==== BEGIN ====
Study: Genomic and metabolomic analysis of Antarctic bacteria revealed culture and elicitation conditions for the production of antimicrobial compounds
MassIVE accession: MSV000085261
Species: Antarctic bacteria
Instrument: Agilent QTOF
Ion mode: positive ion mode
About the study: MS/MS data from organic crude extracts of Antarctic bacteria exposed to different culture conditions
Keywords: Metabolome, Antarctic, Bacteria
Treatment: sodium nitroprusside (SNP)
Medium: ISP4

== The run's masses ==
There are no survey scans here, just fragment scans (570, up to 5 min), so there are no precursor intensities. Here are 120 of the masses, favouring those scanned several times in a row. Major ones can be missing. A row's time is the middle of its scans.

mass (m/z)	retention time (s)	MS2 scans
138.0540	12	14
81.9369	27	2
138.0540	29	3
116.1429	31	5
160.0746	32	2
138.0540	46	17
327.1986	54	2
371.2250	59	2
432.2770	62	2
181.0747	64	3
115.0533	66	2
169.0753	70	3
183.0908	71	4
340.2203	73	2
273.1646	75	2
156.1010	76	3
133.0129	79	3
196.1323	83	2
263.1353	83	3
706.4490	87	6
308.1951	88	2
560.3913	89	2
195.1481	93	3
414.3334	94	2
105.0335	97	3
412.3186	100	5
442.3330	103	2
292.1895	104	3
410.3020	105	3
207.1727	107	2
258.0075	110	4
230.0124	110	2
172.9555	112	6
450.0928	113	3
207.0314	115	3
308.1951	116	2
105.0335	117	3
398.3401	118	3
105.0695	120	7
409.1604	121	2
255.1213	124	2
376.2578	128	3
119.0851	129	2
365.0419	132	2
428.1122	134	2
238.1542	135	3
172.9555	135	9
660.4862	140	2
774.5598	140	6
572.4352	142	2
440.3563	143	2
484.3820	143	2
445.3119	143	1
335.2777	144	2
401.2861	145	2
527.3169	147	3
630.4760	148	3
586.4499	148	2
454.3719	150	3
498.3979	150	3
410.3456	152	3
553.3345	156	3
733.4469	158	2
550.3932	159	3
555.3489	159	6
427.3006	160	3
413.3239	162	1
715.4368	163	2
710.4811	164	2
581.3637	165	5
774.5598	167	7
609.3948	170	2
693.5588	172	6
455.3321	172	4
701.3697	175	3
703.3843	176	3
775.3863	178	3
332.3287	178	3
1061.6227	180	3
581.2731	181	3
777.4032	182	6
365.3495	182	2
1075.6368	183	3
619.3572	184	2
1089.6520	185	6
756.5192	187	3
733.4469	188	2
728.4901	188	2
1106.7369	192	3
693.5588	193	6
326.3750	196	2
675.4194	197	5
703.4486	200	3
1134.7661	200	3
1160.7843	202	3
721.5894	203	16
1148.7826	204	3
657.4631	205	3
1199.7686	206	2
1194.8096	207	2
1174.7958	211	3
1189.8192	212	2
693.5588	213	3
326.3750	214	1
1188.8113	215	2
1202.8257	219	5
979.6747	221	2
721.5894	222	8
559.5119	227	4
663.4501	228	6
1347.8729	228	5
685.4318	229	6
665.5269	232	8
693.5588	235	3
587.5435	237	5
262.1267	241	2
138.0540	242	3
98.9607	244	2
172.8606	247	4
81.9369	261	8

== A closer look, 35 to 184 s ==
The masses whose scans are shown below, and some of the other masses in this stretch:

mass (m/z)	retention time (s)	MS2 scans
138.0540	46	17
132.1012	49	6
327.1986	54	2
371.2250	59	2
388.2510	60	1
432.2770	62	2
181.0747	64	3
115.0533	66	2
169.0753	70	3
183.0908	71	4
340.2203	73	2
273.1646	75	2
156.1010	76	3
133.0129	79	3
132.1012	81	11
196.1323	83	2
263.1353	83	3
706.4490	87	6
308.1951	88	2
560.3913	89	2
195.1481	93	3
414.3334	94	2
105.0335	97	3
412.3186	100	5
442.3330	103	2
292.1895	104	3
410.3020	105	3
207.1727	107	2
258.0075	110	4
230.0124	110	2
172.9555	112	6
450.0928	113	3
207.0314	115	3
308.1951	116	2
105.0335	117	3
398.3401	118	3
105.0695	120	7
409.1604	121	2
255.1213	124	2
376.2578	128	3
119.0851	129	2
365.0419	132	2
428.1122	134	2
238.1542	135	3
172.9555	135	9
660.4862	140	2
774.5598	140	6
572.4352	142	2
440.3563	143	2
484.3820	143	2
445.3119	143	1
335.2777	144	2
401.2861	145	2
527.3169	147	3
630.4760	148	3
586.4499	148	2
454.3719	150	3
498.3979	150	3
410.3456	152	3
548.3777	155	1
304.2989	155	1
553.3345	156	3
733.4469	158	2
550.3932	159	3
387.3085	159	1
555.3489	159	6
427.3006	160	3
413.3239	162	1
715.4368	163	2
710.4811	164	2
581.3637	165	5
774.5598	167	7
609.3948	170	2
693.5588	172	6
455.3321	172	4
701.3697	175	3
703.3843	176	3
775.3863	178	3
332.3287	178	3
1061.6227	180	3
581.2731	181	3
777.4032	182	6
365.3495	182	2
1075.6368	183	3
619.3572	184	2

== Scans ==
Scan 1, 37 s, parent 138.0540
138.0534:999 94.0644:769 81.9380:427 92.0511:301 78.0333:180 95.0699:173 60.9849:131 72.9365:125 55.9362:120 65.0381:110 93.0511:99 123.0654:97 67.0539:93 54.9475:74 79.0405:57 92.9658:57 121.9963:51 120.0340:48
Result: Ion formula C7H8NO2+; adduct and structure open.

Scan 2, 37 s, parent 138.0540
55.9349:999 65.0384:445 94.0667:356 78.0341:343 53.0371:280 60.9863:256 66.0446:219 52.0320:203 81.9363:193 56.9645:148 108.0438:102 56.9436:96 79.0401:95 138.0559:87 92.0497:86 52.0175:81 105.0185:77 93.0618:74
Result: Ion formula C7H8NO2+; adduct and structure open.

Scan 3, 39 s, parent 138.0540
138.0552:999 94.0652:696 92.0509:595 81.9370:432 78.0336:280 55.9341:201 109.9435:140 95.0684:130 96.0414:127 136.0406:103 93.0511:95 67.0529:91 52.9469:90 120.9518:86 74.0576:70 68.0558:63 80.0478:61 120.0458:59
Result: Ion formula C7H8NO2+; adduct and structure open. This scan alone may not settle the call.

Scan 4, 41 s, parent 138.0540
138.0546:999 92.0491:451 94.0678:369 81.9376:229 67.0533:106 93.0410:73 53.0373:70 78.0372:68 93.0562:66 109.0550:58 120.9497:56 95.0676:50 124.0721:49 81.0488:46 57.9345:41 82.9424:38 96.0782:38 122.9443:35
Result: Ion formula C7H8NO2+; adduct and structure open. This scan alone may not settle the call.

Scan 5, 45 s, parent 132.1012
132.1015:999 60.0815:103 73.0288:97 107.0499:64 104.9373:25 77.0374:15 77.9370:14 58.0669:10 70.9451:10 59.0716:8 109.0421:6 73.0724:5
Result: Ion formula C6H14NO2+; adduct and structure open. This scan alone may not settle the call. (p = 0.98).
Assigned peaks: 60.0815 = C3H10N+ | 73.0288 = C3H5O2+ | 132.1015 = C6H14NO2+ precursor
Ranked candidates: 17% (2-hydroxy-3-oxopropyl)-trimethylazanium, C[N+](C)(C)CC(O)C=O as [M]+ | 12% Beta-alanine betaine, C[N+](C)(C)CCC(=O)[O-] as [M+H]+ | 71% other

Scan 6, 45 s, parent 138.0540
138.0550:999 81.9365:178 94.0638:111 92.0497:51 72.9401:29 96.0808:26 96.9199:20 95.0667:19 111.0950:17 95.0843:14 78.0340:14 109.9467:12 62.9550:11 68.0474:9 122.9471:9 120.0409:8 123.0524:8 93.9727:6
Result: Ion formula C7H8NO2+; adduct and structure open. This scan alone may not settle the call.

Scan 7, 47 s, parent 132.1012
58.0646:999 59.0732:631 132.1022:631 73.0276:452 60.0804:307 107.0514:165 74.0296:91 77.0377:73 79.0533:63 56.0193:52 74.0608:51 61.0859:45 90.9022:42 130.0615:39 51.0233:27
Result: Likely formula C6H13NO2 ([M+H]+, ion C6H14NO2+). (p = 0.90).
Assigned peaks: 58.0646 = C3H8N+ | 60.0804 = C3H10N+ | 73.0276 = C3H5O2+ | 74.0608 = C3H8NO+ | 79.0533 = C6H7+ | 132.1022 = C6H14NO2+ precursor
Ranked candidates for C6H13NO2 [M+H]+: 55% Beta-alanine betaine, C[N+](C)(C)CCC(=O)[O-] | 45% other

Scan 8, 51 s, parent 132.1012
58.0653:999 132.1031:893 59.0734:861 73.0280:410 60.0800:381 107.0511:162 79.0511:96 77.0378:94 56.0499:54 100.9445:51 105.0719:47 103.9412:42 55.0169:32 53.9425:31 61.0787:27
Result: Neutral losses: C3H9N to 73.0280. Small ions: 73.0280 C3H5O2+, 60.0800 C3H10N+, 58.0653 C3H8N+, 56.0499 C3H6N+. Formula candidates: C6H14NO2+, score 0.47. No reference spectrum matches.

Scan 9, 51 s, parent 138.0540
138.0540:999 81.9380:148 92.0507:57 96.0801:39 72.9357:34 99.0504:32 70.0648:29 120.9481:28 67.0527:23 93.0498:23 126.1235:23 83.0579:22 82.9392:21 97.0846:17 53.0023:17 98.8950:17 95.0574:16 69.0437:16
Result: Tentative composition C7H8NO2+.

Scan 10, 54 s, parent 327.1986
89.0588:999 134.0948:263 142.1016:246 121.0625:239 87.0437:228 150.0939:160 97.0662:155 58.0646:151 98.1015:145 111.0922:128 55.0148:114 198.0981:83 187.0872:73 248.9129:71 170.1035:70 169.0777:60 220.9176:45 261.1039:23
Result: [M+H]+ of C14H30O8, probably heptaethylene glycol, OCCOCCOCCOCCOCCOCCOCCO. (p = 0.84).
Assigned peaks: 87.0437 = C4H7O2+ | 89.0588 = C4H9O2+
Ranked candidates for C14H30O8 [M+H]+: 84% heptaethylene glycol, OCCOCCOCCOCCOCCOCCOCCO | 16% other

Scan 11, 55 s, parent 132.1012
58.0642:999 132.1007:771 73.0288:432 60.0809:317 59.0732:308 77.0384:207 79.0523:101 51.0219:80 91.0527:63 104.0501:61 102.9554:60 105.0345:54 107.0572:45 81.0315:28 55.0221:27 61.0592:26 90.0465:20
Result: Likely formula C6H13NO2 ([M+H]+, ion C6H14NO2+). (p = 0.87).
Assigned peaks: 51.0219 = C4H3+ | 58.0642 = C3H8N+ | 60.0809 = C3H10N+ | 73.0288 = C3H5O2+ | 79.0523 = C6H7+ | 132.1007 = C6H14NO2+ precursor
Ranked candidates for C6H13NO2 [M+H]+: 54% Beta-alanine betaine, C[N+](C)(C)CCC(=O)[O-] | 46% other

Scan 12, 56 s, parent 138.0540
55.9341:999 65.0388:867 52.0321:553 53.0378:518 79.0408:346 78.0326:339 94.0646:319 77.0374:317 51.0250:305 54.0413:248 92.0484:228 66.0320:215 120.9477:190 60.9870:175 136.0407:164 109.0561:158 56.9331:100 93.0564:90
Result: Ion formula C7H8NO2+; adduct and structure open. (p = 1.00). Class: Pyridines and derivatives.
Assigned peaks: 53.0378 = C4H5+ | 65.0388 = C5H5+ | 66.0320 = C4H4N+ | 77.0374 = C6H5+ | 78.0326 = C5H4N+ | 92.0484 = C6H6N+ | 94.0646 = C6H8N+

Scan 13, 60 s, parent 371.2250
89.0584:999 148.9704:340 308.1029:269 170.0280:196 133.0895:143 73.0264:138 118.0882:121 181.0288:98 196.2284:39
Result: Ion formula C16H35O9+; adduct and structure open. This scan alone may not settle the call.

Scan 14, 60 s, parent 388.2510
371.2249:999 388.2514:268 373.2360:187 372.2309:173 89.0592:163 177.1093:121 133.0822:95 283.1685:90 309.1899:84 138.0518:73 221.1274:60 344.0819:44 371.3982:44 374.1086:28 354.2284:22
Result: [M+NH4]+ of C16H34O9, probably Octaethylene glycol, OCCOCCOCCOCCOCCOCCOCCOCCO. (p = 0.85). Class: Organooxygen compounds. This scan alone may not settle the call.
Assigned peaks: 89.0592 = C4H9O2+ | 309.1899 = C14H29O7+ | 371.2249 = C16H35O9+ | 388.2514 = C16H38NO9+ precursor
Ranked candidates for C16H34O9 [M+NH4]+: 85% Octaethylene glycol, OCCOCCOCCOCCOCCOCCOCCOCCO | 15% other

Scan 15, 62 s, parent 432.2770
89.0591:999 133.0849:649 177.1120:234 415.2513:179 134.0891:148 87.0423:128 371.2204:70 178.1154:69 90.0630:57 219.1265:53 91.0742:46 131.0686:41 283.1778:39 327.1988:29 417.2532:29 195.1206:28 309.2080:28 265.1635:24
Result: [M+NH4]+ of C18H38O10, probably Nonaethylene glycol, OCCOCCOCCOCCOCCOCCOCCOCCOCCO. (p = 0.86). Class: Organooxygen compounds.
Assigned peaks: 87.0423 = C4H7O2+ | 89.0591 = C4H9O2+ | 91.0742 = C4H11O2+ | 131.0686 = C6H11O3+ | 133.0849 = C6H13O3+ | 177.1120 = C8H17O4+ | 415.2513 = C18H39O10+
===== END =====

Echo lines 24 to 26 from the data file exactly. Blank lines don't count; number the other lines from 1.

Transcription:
169.0753	70	3
183.0908	71	4
340.2203	73	2